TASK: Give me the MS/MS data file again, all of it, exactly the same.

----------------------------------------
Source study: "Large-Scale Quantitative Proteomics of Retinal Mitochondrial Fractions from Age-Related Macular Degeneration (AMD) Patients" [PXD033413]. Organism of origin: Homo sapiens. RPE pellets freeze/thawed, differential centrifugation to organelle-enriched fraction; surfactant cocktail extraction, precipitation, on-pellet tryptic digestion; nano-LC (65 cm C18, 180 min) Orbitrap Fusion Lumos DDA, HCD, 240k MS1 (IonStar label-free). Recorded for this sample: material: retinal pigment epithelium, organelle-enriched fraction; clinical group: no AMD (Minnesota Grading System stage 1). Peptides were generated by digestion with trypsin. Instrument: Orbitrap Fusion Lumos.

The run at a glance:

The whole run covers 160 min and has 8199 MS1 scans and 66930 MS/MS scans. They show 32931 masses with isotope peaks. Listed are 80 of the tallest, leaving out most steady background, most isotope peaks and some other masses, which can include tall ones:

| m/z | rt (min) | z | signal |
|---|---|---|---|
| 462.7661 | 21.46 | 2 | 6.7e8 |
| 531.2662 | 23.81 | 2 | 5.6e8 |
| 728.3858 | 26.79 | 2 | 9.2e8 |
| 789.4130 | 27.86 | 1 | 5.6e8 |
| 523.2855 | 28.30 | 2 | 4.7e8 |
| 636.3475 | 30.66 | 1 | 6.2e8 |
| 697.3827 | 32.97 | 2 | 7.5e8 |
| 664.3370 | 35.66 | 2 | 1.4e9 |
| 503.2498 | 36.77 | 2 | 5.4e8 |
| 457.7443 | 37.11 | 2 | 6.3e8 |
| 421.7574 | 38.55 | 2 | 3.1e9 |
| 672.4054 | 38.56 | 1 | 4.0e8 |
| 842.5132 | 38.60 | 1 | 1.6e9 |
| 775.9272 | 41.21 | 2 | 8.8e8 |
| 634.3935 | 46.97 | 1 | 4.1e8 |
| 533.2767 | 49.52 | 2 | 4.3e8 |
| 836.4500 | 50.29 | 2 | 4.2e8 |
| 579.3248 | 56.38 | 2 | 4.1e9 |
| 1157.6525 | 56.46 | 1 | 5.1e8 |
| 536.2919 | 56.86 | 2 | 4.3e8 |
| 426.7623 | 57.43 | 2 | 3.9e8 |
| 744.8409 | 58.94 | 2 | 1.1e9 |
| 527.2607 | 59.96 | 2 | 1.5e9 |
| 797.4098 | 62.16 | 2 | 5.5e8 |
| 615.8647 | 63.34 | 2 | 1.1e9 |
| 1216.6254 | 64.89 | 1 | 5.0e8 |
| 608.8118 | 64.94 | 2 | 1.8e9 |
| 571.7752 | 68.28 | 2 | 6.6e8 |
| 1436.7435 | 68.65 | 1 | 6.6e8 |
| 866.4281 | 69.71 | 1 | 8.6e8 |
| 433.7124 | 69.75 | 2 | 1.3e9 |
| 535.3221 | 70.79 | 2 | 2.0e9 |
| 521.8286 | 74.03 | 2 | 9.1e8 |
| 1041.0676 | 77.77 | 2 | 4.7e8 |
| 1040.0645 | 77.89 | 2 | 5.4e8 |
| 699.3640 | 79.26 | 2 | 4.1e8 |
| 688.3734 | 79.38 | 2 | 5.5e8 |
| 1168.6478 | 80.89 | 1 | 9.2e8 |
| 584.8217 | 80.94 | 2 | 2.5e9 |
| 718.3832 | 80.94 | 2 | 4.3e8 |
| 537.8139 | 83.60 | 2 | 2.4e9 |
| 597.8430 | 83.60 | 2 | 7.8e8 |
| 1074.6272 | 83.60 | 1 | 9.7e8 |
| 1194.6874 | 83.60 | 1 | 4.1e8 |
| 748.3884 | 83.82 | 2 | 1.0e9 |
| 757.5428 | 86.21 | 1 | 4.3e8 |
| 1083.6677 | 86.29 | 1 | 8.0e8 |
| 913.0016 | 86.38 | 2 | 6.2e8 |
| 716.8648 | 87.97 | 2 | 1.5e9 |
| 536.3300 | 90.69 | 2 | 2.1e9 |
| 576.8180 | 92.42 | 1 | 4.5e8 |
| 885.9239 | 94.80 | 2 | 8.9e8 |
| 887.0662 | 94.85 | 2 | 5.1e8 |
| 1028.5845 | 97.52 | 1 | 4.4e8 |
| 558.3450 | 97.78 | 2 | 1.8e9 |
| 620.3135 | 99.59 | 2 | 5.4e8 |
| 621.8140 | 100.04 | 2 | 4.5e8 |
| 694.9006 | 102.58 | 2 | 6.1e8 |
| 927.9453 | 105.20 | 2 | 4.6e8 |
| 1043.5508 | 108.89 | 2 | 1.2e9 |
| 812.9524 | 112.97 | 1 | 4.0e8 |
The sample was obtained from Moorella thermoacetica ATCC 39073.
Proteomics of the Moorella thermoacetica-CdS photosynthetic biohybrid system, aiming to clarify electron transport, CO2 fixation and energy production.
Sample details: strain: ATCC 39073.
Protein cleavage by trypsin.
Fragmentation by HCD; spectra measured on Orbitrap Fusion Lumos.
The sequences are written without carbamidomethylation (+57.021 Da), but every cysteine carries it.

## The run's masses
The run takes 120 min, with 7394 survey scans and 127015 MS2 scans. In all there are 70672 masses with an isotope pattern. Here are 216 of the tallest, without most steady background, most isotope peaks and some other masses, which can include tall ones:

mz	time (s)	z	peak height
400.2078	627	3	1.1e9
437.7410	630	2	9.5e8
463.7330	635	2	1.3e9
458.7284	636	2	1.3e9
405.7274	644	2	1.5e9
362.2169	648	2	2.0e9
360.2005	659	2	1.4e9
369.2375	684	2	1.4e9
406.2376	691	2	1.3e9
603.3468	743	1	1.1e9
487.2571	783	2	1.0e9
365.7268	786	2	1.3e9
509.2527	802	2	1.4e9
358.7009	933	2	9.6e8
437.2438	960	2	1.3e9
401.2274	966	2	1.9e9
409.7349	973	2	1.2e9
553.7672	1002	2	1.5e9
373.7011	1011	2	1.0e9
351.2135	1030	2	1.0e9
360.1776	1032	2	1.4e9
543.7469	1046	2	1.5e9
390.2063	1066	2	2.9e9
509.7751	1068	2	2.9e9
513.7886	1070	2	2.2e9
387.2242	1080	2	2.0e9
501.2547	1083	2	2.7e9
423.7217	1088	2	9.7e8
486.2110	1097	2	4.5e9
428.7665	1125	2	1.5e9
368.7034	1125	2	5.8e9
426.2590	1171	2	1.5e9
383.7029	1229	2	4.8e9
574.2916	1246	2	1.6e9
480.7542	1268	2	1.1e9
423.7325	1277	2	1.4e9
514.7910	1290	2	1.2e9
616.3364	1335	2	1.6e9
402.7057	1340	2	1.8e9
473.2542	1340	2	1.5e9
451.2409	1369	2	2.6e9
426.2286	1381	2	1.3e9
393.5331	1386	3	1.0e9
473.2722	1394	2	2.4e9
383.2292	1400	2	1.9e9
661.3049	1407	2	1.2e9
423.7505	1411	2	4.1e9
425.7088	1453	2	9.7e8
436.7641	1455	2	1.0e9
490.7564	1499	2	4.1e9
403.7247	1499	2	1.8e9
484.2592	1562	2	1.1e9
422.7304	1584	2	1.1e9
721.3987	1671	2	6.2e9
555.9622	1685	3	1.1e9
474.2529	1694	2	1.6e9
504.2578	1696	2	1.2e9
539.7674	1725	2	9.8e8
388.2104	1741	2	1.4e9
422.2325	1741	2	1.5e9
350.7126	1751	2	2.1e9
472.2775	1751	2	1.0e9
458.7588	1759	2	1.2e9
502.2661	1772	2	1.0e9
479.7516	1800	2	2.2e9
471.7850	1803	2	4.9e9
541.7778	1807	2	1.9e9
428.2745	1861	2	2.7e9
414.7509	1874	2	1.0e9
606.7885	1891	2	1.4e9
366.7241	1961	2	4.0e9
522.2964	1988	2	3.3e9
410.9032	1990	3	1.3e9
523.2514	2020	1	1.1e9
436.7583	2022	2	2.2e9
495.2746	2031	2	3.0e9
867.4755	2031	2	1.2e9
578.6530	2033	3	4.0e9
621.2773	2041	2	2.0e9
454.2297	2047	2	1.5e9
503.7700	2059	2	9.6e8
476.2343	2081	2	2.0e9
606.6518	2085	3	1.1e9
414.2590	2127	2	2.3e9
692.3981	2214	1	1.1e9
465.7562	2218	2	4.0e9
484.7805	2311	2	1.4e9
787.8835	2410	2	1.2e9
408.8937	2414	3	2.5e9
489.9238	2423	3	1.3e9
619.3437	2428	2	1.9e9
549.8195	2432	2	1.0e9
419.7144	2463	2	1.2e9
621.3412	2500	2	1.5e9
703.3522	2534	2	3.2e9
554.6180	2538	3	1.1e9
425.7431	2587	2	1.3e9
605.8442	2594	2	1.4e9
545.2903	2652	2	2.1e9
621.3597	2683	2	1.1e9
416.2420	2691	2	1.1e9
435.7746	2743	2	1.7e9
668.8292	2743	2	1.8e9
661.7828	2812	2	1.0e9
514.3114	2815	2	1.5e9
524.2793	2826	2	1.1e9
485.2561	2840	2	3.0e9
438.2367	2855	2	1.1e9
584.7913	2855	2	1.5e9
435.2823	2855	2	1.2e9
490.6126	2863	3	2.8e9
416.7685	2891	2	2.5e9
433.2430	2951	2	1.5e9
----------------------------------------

Source study: "Large-Scale Quantitative Proteomics of Retinal Mitochondrial Fractions from Age-Related Macular Degeneration (AMD) Patients" [PXD033413]. Organism of origin: Homo sapiens. RPE pellets freeze/thawed, differential centrifugation to organelle-enriched fraction; surfactant cocktail extraction, precipitation, on-pellet tryptic digestion; nano-LC (65 cm C18, 180 min) Orbitrap Fusion Lumos DDA, HCD, 240k MS1 (IonStar label-free). Recorded for this sample: material: retinal pigment epithelium, organelle-enriched fraction; clinical group: no AMD (Minnesota Grading System stage 1). Peptides were generated by digestion with trypsin. Instrument: Orbitrap Fusion Lumos.

The run at a glance:

The whole run covers 160 min and has 8199 MS1 scans and 66930 MS/MS scans. They show 32931 masses with isotope peaks. Listed are 80 of the tallest, leaving out most steady background, most isotope peaks and some other masses, which can include tall ones:

| m/z | rt (min) | z | signal |
|---|---|---|---|
| 462.7661 | 21.46 | 2 | 6.7e8 |
| 531.2662 | 23.81 | 2 | 5.6e8 |
| 728.3858 | 26.79 | 2 | 9.2e8 |
| 789.4130 | 27.86 | 1 | 5.6e8 |
| 523.2855 | 28.30 | 2 | 4.7e8 |
| 636.3475 | 30.66 | 1 | 6.2e8 |
| 697.3827 | 32.97 | 2 | 7.5e8 |
| 664.3370 | 35.66 | 2 | 1.4e9 |
| 503.2498 | 36.77 | 2 | 5.4e8 |
| 457.7443 | 37.11 | 2 | 6.3e8 |
| 421.7574 | 38.55 | 2 | 3.1e9 |
| 672.4054 | 38.56 | 1 | 4.0e8 |
| 842.5132 | 38.60 | 1 | 1.6e9 |
| 775.9272 | 41.21 | 2 | 8.8e8 |
| 634.3935 | 46.97 | 1 | 4.1e8 |
| 533.2767 | 49.52 | 2 | 4.3e8 |
| 836.4500 | 50.29 | 2 | 4.2e8 |
| 579.3248 | 56.38 | 2 | 4.1e9 |
| 1157.6525 | 56.46 | 1 | 5.1e8 |
| 536.2919 | 56.86 | 2 | 4.3e8 |
| 426.7623 | 57.43 | 2 | 3.9e8 |
| 744.8409 | 58.94 | 2 | 1.1e9 |
| 527.2607 | 59.96 | 2 | 1.5e9 |
| 797.4098 | 62.16 | 2 | 5.5e8 |
| 615.8647 | 63.34 | 2 | 1.1e9 |
| 1216.6254 | 64.89 | 1 | 5.0e8 |
| 608.8118 | 64.94 | 2 | 1.8e9 |
| 571.7752 | 68.28 | 2 | 6.6e8 |
| 1436.7435 | 68.65 | 1 | 6.6e8 |
| 866.4281 | 69.71 | 1 | 8.6e8 |
| 433.7124 | 69.75 | 2 | 1.3e9 |
| 535.3221 | 70.79 | 2 | 2.0e9 |
| 521.8286 | 74.03 | 2 | 9.1e8 |
| 1041.0676 | 77.77 | 2 | 4.7e8 |
| 1040.0645 | 77.89 | 2 | 5.4e8 |
| 699.3640 | 79.26 | 2 | 4.1e8 |
| 688.3734 | 79.38 | 2 | 5.5e8 |
| 1168.6478 | 80.89 | 1 | 9.2e8 |
| 584.8217 | 80.94 | 2 | 2.5e9 |
| 718.3832 | 80.94 | 2 | 4.3e8 |
| 537.8139 | 83.60 | 2 | 2.4e9 |
| 597.8430 | 83.60 | 2 | 7.8e8 |
| 1074.6272 | 83.60 | 1 | 9.7e8 |
| 1194.6874 | 83.60 | 1 | 4.1e8 |
| 748.3884 | 83.82 | 2 | 1.0e9 |
| 757.5428 | 86.21 | 1 | 4.3e8 |
| 1083.6677 | 86.29 | 1 | 8.0e8 |
| 913.0016 | 86.38 | 2 | 6.2e8 |
| 716.8648 | 87.97 | 2 | 1.5e9 |
| 536.3300 | 90.69 | 2 | 2.1e9 |
| 576.8180 | 92.42 | 1 | 4.5e8 |
| 885.9239 | 94.80 | 2 | 8.9e8 |
| 887.0662 | 94.85 | 2 | 5.1e8 |
| 1028.5845 | 97.52 | 1 | 4.4e8 |
| 558.3450 | 97.78 | 2 | 1.8e9 |
| 620.3135 | 99.59 | 2 | 5.4e8 |
| 621.8140 | 100.04 | 2 | 4.5e8 |
| 694.9006 | 102.58 | 2 | 6.1e8 |
| 927.9453 | 105.20 | 2 | 4.6e8 |
| 1043.5508 | 108.89 | 2 | 1.2e9 |
| 812.9524 | 112.97 | 1 | 4.0e8 |
The sample was obtained from Moorella thermoacetica ATCC 39073.
Proteomics of the Moorella thermoacetica-CdS photosynthetic biohybrid system, aiming to clarify electron transport, CO2 fixation and energy production.
Sample details: strain: ATCC 39073.
Protein cleavage by trypsin.
Fragmentation by HCD; spectra measured on Orbitrap Fusion Lumos.
The sequences are written without carbamidomethylation (+57.021 Da), but every cysteine carries it.

## The run's masses
The run takes 120 min, with 7394 survey scans and 127015 MS2 scans. In all there are 70672 masses with an isotope pattern. Here are 216 of the tallest, without most steady background, most isotope peaks and some other masses, which can include tall ones:

mz	time (s)	z	peak height
400.2078	627	3	1.1e9
437.7410	630	2	9.5e8
463.7330	635	2	1.3e9
458.7284	636	2	1.3e9
405.7274	644	2	1.5e9
362.2169	648	2	2.0e9
360.2005	659	2	1.4e9
369.2375	684	2	1.4e9
406.2376	691	2	1.3e9
603.3468	743	1	1.1e9
487.2571	783	2	1.0e9
365.7268	786	2	1.3e9
509.2527	802	2	1.4e9
358.7009	933	2	9.6e8
437.2438	960	2	1.3e9
401.2274	966	2	1.9e9
409.7349	973	2	1.2e9
553.7672	1002	2	1.5e9
373.7011	1011	2	1.0e9
351.2135	1030	2	1.0e9
360.1776	1032	2	1.4e9
543.7469	1046	2	1.5e9
390.2063	1066	2	2.9e9
509.7751	1068	2	2.9e9
513.7886	1070	2	2.2e9
387.2242	1080	2	2.0e9
501.2547	1083	2	2.7e9
423.7217	1088	2	9.7e8
486.2110	1097	2	4.5e9
428.7665	1125	2	1.5e9
368.7034	1125	2	5.8e9
426.2590	1171	2	1.5e9
383.7029	1229	2	4.8e9
574.2916	1246	2	1.6e9
480.7542	1268	2	1.1e9
423.7325	1277	2	1.4e9
514.7910	1290	2	1.2e9
616.3364	1335	2	1.6e9
402.7057	1340	2	1.8e9
473.2542	1340	2	1.5e9
451.2409	1369	2	2.6e9
426.2286	1381	2	1.3e9
393.5331	1386	3	1.0e9
473.2722	1394	2	2.4e9
383.2292	1400	2	1.9e9
661.3049	1407	2	1.2e9
423.7505	1411	2	4.1e9
425.7088	1453	2	9.7e8
436.7641	1455	2	1.0e9
490.7564	1499	2	4.1e9
403.7247	1499	2	1.8e9
484.2592	1562	2	1.1e9
422.7304	1584	2	1.1e9
721.3987	1671	2	6.2e9
555.9622	1685	3	1.1e9
474.2529	1694	2	1.6e9
504.2578	1696	2	1.2e9
539.7674	1725	2	9.8e8
388.2104	1741	2	1.4e9
422.2325	1741	2	1.5e9
350.7126	1751	2	2.1e9
472.2775	1751	2	1.0e9
458.7588	1759	2	1.2e9
502.2661	1772	2	1.0e9
479.7516	1800	2	2.2e9
471.7850	1803	2	4.9e9
541.7778	1807	2	1.9e9
428.2745	1861	2	2.7e9
414.7509	1874	2	1.0e9
606.7885	1891	2	1.4e9
366.7241	1961	2	4.0e9
522.2964	1988	2	3.3e9
410.9032	1990	3	1.3e9
523.2514	2020	1	1.1e9
436.7583	2022	2	2.2e9
495.2746	2031	2	3.0e9
867.4755	2031	2	1.2e9
578.6530	2033	3	4.0e9
621.2773	2041	2	2.0e9
454.2297	2047	2	1.5e9
503.7700	2059	2	9.6e8
476.2343	2081	2	2.0e9
606.6518	2085	3	1.1e9
414.2590	2127	2	2.3e9
692.3981	2214	1	1.1e9
465.7562	2218	2	4.0e9
484.7805	2311	2	1.4e9
787.8835	2410	2	1.2e9
408.8937	2414	3	2.5e9
489.9238	2423	3	1.3e9
619.3437	2428	2	1.9e9
549.8195	2432	2	1.0e9
419.7144	2463	2	1.2e9
621.3412	2500	2	1.5e9
703.3522	2534	2	3.2e9
554.6180	2538	3	1.1e9
425.7431	2587	2	1.3e9
605.8442	2594	2	1.4e9
545.2903	2652	2	2.1e9
621.3597	2683	2	1.1e9
416.2420	2691	2	1.1e9
435.7746	2743	2	1.7e9
668.8292	2743	2	1.8e9
661.7828	2812	2	1.0e9
514.3114	2815	2	1.5e9
524.2793	2826	2	1.1e9
485.2561	2840	2	3.0e9
438.2367	2855	2	1.1e9
584.7913	2855	2	1.5e9
435.2823	2855	2	1.2e9
490.6126	2863	3	2.8e9
416.7685	2891	2	2.5e9
433.2430	2951	2	1.5e9